“All right. Next item of business is our departmental savings goals.”

English Lesson: All right. Next item of business is our departmental savings goals.

You're leading a meeting at work. You've finished talking about the first topic of the meeting. Now you say this to introduce the next topic.

All right. Next item of business is our departmental savings goals.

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All right, (sentence)

You can use "All right" at the beginning of a sentence when you're changing from one topic to another. For example, a history teacher might say this:

All right, I think we've covered the French Revolution. Now let's talk about the Napoleonic Wars.

You can also start a conversation or end one with the phrase "All right":

All right, tell me your version of what happened.

All right, well I guess I should be going.

(an) item of business

An "item" just means a thing. We talk about "items" in a list:

A: How many more items are left on the checklist?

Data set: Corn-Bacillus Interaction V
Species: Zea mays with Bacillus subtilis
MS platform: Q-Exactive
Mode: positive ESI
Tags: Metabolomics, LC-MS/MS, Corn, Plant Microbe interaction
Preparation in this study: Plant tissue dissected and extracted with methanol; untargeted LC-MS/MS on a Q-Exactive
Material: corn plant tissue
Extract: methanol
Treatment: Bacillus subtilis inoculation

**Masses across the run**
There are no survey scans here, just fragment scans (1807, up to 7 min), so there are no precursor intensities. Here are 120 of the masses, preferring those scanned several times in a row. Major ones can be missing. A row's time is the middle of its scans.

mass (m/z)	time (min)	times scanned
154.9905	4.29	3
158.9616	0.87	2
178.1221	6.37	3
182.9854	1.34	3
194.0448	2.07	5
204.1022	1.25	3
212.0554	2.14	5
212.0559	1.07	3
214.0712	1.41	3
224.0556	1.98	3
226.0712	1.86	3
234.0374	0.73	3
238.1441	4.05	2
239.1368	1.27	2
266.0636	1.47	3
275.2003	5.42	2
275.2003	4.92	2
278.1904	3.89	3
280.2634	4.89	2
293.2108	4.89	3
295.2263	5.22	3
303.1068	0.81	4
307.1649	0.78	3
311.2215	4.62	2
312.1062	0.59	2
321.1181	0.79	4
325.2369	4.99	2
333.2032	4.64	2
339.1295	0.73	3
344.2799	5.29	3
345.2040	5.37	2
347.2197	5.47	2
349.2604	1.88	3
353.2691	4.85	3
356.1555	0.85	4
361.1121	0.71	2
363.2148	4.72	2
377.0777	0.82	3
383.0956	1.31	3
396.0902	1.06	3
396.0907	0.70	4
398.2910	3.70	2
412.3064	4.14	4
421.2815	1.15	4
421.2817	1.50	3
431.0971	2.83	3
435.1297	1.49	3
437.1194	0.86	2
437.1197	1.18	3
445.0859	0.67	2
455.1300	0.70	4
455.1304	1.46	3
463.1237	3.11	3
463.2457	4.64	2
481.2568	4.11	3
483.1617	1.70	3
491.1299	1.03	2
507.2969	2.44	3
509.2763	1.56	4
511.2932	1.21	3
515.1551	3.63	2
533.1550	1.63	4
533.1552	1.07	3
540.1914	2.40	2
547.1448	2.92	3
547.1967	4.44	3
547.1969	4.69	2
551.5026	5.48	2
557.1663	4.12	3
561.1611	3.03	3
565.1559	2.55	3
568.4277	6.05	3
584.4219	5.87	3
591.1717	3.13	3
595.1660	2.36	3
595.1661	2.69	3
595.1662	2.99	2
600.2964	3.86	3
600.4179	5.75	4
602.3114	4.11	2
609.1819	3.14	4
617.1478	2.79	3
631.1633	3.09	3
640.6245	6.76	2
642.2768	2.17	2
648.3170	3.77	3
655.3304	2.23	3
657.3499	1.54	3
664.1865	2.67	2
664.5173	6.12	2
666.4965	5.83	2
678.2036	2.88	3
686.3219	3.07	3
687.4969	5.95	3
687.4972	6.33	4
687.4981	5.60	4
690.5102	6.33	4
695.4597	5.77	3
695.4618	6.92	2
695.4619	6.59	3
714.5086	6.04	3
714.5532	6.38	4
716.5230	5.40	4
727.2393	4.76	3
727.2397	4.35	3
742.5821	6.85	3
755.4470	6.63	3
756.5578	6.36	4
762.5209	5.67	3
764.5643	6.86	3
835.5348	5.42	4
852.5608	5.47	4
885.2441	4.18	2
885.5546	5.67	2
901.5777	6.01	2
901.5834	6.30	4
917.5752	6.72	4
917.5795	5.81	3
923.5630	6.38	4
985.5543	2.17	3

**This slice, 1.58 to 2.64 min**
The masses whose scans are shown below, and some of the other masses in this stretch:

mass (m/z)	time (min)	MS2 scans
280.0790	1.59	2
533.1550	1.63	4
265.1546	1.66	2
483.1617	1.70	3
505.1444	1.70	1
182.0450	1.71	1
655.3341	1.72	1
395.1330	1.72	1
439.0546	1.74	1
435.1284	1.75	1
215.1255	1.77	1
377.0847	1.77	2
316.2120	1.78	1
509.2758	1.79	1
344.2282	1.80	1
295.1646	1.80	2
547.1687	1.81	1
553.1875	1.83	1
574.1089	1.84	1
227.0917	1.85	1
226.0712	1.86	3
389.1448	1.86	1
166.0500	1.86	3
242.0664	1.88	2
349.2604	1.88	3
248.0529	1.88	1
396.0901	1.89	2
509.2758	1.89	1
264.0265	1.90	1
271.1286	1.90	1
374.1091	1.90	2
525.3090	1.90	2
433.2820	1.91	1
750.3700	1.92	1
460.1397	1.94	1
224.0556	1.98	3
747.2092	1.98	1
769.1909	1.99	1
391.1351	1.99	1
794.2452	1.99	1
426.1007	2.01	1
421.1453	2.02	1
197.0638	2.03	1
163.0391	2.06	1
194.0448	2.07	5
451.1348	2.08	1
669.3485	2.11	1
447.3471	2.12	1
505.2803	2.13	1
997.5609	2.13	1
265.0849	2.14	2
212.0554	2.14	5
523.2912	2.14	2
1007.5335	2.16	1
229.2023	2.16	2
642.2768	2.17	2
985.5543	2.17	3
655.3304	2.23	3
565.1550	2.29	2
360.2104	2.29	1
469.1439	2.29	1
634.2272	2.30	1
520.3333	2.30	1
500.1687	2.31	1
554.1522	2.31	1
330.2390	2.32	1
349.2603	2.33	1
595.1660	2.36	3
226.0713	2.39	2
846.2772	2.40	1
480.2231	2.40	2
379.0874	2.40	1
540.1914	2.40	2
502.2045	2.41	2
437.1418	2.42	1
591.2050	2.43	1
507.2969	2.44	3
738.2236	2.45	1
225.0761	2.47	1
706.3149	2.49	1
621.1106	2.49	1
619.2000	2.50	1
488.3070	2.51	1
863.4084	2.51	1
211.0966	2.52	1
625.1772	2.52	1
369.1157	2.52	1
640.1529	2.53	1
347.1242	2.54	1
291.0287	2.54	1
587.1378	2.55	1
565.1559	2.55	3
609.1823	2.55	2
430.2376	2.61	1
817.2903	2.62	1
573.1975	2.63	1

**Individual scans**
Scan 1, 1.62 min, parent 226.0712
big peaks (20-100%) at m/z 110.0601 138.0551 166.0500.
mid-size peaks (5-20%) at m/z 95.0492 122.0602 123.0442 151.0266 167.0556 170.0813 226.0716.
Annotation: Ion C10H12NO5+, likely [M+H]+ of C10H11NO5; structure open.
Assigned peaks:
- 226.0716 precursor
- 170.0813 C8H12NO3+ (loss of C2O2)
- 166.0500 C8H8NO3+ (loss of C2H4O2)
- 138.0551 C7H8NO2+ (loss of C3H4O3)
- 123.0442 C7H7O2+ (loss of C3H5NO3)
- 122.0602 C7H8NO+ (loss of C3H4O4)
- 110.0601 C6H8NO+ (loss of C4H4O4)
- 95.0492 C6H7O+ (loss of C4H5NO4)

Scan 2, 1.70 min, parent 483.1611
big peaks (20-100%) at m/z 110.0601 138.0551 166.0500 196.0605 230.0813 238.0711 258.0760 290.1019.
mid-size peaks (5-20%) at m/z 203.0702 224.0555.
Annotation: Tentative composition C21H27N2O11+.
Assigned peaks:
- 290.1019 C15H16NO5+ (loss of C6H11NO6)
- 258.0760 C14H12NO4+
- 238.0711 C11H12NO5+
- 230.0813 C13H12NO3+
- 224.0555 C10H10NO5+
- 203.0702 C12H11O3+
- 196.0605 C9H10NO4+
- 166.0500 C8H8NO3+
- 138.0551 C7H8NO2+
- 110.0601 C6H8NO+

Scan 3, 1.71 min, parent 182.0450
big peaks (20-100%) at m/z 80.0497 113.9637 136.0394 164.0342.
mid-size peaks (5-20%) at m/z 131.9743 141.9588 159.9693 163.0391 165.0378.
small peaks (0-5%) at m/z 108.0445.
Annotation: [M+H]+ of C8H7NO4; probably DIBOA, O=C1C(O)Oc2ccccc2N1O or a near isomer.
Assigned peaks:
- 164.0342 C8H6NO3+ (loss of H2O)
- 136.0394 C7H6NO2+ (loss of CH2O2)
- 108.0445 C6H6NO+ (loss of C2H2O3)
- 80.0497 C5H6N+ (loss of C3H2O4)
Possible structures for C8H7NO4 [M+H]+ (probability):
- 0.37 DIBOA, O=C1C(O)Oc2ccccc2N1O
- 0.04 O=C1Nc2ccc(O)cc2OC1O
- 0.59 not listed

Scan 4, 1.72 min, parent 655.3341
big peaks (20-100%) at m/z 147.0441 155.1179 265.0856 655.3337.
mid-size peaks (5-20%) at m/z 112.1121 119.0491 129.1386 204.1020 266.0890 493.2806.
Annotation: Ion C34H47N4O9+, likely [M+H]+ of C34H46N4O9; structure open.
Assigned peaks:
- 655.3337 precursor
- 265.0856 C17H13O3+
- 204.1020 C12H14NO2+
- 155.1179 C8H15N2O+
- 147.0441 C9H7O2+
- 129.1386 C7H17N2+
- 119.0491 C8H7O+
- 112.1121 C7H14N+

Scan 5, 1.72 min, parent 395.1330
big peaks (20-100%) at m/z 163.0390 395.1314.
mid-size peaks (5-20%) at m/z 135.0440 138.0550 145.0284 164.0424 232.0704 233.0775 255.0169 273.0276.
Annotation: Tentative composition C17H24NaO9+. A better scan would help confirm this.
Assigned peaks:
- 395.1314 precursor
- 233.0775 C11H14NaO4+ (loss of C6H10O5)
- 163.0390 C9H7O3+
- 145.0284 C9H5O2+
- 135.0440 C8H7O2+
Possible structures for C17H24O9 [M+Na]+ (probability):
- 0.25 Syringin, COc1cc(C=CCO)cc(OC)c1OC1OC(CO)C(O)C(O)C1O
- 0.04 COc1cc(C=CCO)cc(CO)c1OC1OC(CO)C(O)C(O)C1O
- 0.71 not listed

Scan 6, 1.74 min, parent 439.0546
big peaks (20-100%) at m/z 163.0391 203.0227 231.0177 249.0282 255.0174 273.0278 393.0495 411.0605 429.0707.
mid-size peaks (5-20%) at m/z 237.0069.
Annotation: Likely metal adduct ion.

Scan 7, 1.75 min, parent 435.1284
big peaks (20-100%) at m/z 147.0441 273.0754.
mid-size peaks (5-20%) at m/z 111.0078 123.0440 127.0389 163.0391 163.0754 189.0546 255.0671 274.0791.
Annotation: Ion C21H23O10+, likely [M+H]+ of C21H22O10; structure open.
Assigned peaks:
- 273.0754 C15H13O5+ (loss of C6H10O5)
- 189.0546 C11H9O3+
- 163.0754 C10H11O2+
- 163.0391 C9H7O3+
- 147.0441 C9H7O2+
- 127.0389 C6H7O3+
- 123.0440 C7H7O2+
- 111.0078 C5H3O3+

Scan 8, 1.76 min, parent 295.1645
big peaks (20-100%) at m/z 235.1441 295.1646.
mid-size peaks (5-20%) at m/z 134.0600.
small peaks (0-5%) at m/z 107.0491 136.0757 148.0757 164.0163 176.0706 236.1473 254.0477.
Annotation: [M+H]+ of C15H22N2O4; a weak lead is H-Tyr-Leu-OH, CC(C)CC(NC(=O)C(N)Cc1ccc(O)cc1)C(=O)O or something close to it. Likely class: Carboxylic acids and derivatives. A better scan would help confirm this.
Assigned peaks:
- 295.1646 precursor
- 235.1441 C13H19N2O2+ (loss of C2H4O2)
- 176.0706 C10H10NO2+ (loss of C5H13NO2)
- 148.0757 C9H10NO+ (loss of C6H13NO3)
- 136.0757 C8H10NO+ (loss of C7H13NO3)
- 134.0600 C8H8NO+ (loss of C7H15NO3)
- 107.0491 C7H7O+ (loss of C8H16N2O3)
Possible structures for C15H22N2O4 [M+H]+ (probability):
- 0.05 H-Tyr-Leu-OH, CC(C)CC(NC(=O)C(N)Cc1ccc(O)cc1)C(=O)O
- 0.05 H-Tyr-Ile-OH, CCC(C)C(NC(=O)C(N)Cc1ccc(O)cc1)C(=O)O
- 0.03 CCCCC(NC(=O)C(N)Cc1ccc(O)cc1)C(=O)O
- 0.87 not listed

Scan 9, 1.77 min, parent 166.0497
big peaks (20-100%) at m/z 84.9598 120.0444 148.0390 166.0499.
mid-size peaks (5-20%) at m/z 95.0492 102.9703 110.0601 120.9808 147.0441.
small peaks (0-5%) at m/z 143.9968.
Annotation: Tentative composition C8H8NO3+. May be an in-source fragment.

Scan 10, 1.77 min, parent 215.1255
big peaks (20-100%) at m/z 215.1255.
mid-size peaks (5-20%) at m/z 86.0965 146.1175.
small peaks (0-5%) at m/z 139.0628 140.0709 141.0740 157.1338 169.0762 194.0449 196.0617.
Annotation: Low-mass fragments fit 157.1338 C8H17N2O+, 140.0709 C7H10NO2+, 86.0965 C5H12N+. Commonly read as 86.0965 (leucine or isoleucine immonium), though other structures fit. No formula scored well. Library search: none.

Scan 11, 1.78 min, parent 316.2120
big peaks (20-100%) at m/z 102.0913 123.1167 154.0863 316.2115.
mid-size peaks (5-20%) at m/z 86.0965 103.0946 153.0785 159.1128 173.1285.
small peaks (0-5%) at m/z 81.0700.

B: Just three.

When someone runs a meeting, they have a list of topics that need to be discussed. You can call those topics "items of business":

So... what's the first item of business?

The list of items that need to be discussed in a meeting is called the "agenda". An agenda can be written down and formally presented to everyone in the meeting, or it can just be in the mind of the person who's running the meeting.


In this case, "The next item of business..." is shortented to "Next item of business..."

departmental (something)

"Departmental" is the adjective form of "department". You use it to talk about a department in a company or other organization.

Some common phrases that use the word "departmental" are:

  • a departmental meeting
  • departmental goals
  • a departmental budget
  • departmental structure

a savings goal

A "savings goal" is an amount of money that you would like to save:

My savings goal for this year is $3,000 dollars.